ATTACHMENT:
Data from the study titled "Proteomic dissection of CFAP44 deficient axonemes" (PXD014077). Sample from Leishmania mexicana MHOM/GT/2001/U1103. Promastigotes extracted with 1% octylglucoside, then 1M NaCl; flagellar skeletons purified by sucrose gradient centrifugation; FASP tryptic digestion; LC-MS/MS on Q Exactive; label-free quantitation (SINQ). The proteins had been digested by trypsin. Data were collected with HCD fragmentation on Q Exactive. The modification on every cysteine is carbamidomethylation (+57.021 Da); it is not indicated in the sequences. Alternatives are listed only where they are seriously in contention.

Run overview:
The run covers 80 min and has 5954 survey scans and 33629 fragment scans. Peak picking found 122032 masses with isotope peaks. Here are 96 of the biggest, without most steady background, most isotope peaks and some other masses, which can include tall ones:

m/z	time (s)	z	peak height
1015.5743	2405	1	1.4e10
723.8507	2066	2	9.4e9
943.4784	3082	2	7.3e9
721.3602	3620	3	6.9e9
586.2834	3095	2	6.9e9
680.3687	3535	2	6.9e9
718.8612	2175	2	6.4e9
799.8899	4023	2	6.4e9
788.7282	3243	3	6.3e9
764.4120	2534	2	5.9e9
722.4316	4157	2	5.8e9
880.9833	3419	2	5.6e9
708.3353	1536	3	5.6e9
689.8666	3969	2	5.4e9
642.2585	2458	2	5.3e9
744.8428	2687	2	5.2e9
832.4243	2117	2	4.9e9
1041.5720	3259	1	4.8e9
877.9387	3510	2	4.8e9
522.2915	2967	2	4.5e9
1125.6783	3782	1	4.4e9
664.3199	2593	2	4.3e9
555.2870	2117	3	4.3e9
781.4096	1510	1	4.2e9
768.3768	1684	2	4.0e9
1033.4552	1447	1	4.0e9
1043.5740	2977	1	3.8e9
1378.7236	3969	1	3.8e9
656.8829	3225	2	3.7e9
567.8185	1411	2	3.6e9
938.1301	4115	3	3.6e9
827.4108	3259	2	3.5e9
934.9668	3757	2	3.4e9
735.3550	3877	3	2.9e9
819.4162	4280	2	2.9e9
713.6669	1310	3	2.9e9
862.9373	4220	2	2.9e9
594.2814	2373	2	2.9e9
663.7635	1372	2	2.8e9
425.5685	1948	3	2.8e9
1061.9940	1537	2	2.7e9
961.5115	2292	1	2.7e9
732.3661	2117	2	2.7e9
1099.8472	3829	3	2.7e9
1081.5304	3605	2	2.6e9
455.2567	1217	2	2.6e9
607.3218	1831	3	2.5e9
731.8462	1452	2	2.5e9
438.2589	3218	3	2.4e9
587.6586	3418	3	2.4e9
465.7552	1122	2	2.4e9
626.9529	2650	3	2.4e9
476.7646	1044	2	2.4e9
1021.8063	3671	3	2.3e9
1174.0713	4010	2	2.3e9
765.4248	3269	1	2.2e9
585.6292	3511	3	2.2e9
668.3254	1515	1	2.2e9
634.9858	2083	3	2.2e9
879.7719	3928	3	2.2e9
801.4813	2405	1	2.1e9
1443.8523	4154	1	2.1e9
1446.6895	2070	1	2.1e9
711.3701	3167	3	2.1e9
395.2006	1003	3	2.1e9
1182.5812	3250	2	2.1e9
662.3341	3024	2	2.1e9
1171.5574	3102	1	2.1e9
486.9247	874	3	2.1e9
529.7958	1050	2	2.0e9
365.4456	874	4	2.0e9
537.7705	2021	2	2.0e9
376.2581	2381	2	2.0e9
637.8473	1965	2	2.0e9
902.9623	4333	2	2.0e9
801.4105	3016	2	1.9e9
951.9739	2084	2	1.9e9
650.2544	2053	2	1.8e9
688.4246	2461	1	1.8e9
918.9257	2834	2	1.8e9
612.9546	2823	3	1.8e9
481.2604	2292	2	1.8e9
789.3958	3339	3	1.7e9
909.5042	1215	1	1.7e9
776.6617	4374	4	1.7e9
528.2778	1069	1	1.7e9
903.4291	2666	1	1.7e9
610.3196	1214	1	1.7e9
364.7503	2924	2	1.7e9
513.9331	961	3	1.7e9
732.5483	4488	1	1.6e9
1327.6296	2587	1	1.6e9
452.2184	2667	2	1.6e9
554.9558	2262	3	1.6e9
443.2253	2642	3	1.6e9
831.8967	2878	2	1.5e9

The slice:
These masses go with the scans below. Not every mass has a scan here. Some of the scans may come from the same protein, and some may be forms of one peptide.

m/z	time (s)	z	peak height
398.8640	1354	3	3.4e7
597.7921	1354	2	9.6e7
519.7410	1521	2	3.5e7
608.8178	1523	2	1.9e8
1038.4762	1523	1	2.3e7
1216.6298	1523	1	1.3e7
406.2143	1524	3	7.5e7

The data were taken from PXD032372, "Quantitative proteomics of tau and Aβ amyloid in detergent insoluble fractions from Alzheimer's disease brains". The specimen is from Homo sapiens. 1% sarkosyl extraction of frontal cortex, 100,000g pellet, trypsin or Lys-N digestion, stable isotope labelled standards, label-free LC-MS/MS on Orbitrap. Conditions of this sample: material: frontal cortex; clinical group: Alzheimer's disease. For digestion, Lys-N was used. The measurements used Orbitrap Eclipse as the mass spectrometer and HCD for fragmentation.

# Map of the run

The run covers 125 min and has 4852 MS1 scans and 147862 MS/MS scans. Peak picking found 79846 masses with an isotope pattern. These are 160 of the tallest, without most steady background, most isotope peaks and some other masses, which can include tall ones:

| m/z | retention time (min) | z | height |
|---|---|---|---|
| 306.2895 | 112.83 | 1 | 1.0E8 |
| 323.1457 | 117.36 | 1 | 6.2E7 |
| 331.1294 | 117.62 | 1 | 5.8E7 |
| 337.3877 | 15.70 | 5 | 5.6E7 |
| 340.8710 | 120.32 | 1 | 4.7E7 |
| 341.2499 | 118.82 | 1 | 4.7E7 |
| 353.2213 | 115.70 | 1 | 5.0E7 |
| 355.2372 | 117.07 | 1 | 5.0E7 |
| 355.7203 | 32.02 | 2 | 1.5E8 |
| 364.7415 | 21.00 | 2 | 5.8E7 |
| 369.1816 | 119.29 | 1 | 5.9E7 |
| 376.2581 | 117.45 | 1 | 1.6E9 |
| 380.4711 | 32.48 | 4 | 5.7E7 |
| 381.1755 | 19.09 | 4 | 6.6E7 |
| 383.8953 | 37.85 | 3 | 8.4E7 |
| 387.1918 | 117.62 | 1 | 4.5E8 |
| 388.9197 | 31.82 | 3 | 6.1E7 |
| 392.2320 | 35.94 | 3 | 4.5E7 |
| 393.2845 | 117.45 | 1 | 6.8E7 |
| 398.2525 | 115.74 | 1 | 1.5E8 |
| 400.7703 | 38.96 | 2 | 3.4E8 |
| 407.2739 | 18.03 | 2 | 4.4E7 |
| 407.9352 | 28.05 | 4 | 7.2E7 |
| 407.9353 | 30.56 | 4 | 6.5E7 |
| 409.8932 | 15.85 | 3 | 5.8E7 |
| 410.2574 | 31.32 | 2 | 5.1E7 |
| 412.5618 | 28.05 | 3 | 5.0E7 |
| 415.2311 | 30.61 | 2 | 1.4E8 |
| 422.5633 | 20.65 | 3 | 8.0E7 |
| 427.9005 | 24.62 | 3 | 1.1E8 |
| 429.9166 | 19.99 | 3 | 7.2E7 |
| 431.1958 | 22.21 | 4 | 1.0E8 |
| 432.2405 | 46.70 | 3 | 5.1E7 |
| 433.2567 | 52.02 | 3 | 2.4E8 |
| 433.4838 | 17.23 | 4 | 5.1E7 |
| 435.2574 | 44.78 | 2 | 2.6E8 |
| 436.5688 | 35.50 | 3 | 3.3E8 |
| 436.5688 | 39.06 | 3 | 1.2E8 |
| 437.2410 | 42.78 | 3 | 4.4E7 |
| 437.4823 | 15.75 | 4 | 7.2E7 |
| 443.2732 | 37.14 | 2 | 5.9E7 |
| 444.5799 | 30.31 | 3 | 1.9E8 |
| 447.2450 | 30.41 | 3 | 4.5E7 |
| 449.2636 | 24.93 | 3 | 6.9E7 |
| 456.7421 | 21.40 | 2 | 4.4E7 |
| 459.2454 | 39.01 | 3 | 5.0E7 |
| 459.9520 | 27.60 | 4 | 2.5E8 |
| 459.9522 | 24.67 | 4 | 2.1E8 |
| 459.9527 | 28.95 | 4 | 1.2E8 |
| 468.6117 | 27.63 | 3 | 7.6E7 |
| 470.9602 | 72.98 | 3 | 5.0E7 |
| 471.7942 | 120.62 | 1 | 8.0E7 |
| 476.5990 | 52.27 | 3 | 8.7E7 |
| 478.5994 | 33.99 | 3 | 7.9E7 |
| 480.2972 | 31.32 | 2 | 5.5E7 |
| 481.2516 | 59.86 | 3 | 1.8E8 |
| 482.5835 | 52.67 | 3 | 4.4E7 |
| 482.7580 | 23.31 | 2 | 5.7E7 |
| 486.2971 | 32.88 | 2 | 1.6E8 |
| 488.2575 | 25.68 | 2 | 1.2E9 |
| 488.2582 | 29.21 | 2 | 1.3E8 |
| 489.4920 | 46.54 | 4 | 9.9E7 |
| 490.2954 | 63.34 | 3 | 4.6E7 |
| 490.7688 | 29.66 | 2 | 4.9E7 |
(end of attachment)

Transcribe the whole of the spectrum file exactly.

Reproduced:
Data from the study titled "Proteomic dissection of CFAP44 deficient axonemes" (PXD014077). Sample from Leishmania mexicana MHOM/GT/2001/U1103. Promastigotes extracted with 1% octylglucoside, then 1M NaCl; flagellar skeletons purified by sucrose gradient centrifugation; FASP tryptic digestion; LC-MS/MS on Q Exactive; label-free quantitation (SINQ). The proteins had been digested by trypsin. Data were collected with HCD fragmentation on Q Exactive. The modification on every cysteine is carbamidomethylation (+57.021 Da); it is not indicated in the sequences. Alternatives are listed only where they are seriously in contention.

Run overview:
The run covers 80 min and has 5954 survey scans and 33629 fragment scans. Peak picking found 122032 masses with isotope peaks. Here are 96 of the biggest, without most steady background, most isotope peaks and some other masses, which can include tall ones:

m/z	time (s)	z	peak height
1015.5743	2405	1	1.4e10
723.8507	2066	2	9.4e9
943.4784	3082	2	7.3e9
721.3602	3620	3	6.9e9
586.2834	3095	2	6.9e9
680.3687	3535	2	6.9e9
718.8612	2175	2	6.4e9
799.8899	4023	2	6.4e9
788.7282	3243	3	6.3e9
764.4120	2534	2	5.9e9
722.4316	4157	2	5.8e9
880.9833	3419	2	5.6e9
708.3353	1536	3	5.6e9
689.8666	3969	2	5.4e9
642.2585	2458	2	5.3e9
744.8428	2687	2	5.2e9
832.4243	2117	2	4.9e9
1041.5720	3259	1	4.8e9
877.9387	3510	2	4.8e9
522.2915	2967	2	4.5e9
1125.6783	3782	1	4.4e9
664.3199	2593	2	4.3e9
555.2870	2117	3	4.3e9
781.4096	1510	1	4.2e9
768.3768	1684	2	4.0e9
1033.4552	1447	1	4.0e9
1043.5740	2977	1	3.8e9
1378.7236	3969	1	3.8e9
656.8829	3225	2	3.7e9
567.8185	1411	2	3.6e9
938.1301	4115	3	3.6e9
827.4108	3259	2	3.5e9
934.9668	3757	2	3.4e9
735.3550	3877	3	2.9e9
819.4162	4280	2	2.9e9
713.6669	1310	3	2.9e9
862.9373	4220	2	2.9e9
594.2814	2373	2	2.9e9
663.7635	1372	2	2.8e9
425.5685	1948	3	2.8e9
1061.9940	1537	2	2.7e9
961.5115	2292	1	2.7e9
732.3661	2117	2	2.7e9
1099.8472	3829	3	2.7e9
1081.5304	3605	2	2.6e9
455.2567	1217	2	2.6e9
607.3218	1831	3	2.5e9
731.8462	1452	2	2.5e9
438.2589	3218	3	2.4e9
587.6586	3418	3	2.4e9
465.7552	1122	2	2.4e9
626.9529	2650	3	2.4e9
476.7646	1044	2	2.4e9
1021.8063	3671	3	2.3e9
1174.0713	4010	2	2.3e9
765.4248	3269	1	2.2e9
585.6292	3511	3	2.2e9
668.3254	1515	1	2.2e9
634.9858	2083	3	2.2e9
879.7719	3928	3	2.2e9
801.4813	2405	1	2.1e9
1443.8523	4154	1	2.1e9
1446.6895	2070	1	2.1e9
711.3701	3167	3	2.1e9
395.2006	1003	3	2.1e9
1182.5812	3250	2	2.1e9
662.3341	3024	2	2.1e9
1171.5574	3102	1	2.1e9
486.9247	874	3	2.1e9
529.7958	1050	2	2.0e9
365.4456	874	4	2.0e9
537.7705	2021	2	2.0e9
376.2581	2381	2	2.0e9
637.8473	1965	2	2.0e9
902.9623	4333	2	2.0e9
801.4105	3016	2	1.9e9
951.9739	2084	2	1.9e9
650.2544	2053	2	1.8e9
688.4246	2461	1	1.8e9
918.9257	2834	2	1.8e9
612.9546	2823	3	1.8e9
481.2604	2292	2	1.8e9
789.3958	3339	3	1.7e9
909.5042	1215	1	1.7e9
776.6617	4374	4	1.7e9
528.2778	1069	1	1.7e9
903.4291	2666	1	1.7e9
610.3196	1214	1	1.7e9
364.7503	2924	2	1.7e9
513.9331	961	3	1.7e9
732.5483	4488	1	1.6e9
1327.6296	2587	1	1.6e9
452.2184	2667	2	1.6e9
554.9558	2262	3	1.6e9
443.2253	2642	3	1.6e9
831.8967	2878	2	1.5e9

The slice:
These masses go with the scans below. Not every mass has a scan here. Some of the scans may come from the same protein, and some may be forms of one peptide.

m/z	time (s)	z	peak height
398.8640	1354	3	3.4e7
597.7921	1354	2	9.6e7
519.7410	1521	2	3.5e7
608.8178	1523	2	1.9e8
1038.4762	1523	1	2.3e7
1216.6298	1523	1	1.3e7
406.2143	1524	3	7.5e7

The data were taken from PXD032372, "Quantitative proteomics of tau and Aβ amyloid in detergent insoluble fractions from Alzheimer's disease brains". The specimen is from Homo sapiens. 1% sarkosyl extraction of frontal cortex, 100,000g pellet, trypsin or Lys-N digestion, stable isotope labelled standards, label-free LC-MS/MS on Orbitrap. Conditions of this sample: material: frontal cortex; clinical group: Alzheimer's disease. For digestion, Lys-N was used. The measurements used Orbitrap Eclipse as the mass spectrometer and HCD for fragmentation.

# Map of the run

The run covers 125 min and has 4852 MS1 scans and 147862 MS/MS scans. Peak picking found 79846 masses with an isotope pattern. These are 160 of the tallest, without most steady background, most isotope peaks and some other masses, which can include tall ones:

| m/z | retention time (min) | z | height |
|---|---|---|---|
| 306.2895 | 112.83 | 1 | 1.0E8 |
| 323.1457 | 117.36 | 1 | 6.2E7 |
| 331.1294 | 117.62 | 1 | 5.8E7 |
| 337.3877 | 15.70 | 5 | 5.6E7 |
| 340.8710 | 120.32 | 1 | 4.7E7 |
| 341.2499 | 118.82 | 1 | 4.7E7 |
| 353.2213 | 115.70 | 1 | 5.0E7 |
| 355.2372 | 117.07 | 1 | 5.0E7 |
| 355.7203 | 32.02 | 2 | 1.5E8 |
| 364.7415 | 21.00 | 2 | 5.8E7 |
| 369.1816 | 119.29 | 1 | 5.9E7 |
| 376.2581 | 117.45 | 1 | 1.6E9 |
| 380.4711 | 32.48 | 4 | 5.7E7 |
| 381.1755 | 19.09 | 4 | 6.6E7 |
| 383.8953 | 37.85 | 3 | 8.4E7 |
| 387.1918 | 117.62 | 1 | 4.5E8 |
| 388.9197 | 31.82 | 3 | 6.1E7 |
| 392.2320 | 35.94 | 3 | 4.5E7 |
| 393.2845 | 117.45 | 1 | 6.8E7 |
| 398.2525 | 115.74 | 1 | 1.5E8 |
| 400.7703 | 38.96 | 2 | 3.4E8 |
| 407.2739 | 18.03 | 2 | 4.4E7 |
| 407.9352 | 28.05 | 4 | 7.2E7 |
| 407.9353 | 30.56 | 4 | 6.5E7 |
| 409.8932 | 15.85 | 3 | 5.8E7 |
| 410.2574 | 31.32 | 2 | 5.1E7 |
| 412.5618 | 28.05 | 3 | 5.0E7 |
| 415.2311 | 30.61 | 2 | 1.4E8 |
| 422.5633 | 20.65 | 3 | 8.0E7 |
| 427.9005 | 24.62 | 3 | 1.1E8 |
| 429.9166 | 19.99 | 3 | 7.2E7 |
| 431.1958 | 22.21 | 4 | 1.0E8 |
| 432.2405 | 46.70 | 3 | 5.1E7 |
| 433.2567 | 52.02 | 3 | 2.4E8 |
| 433.4838 | 17.23 | 4 | 5.1E7 |
| 435.2574 | 44.78 | 2 | 2.6E8 |
| 436.5688 | 35.50 | 3 | 3.3E8 |
| 436.5688 | 39.06 | 3 | 1.2E8 |
| 437.2410 | 42.78 | 3 | 4.4E7 |
| 437.4823 | 15.75 | 4 | 7.2E7 |
| 443.2732 | 37.14 | 2 | 5.9E7 |
| 444.5799 | 30.31 | 3 | 1.9E8 |
| 447.2450 | 30.41 | 3 | 4.5E7 |
| 449.2636 | 24.93 | 3 | 6.9E7 |
| 456.7421 | 21.40 | 2 | 4.4E7 |
| 459.2454 | 39.01 | 3 | 5.0E7 |
| 459.9520 | 27.60 | 4 | 2.5E8 |
| 459.9522 | 24.67 | 4 | 2.1E8 |
| 459.9527 | 28.95 | 4 | 1.2E8 |
| 468.6117 | 27.63 | 3 | 7.6E7 |
| 470.9602 | 72.98 | 3 | 5.0E7 |
| 471.7942 | 120.62 | 1 | 8.0E7 |
| 476.5990 | 52.27 | 3 | 8.7E7 |
| 478.5994 | 33.99 | 3 | 7.9E7 |
| 480.2972 | 31.32 | 2 | 5.5E7 |
| 481.2516 | 59.86 | 3 | 1.8E8 |
| 482.5835 | 52.67 | 3 | 4.4E7 |
| 482.7580 | 23.31 | 2 | 5.7E7 |
| 486.2971 | 32.88 | 2 | 1.6E8 |
| 488.2575 | 25.68 | 2 | 1.2E9 |
| 488.2582 | 29.21 | 2 | 1.3E8 |
| 489.4920 | 46.54 | 4 | 9.9E7 |
| 490.2954 | 63.34 | 3 | 4.6E7 |
| 490.7688 | 29.66 | 2 | 4.9E7 |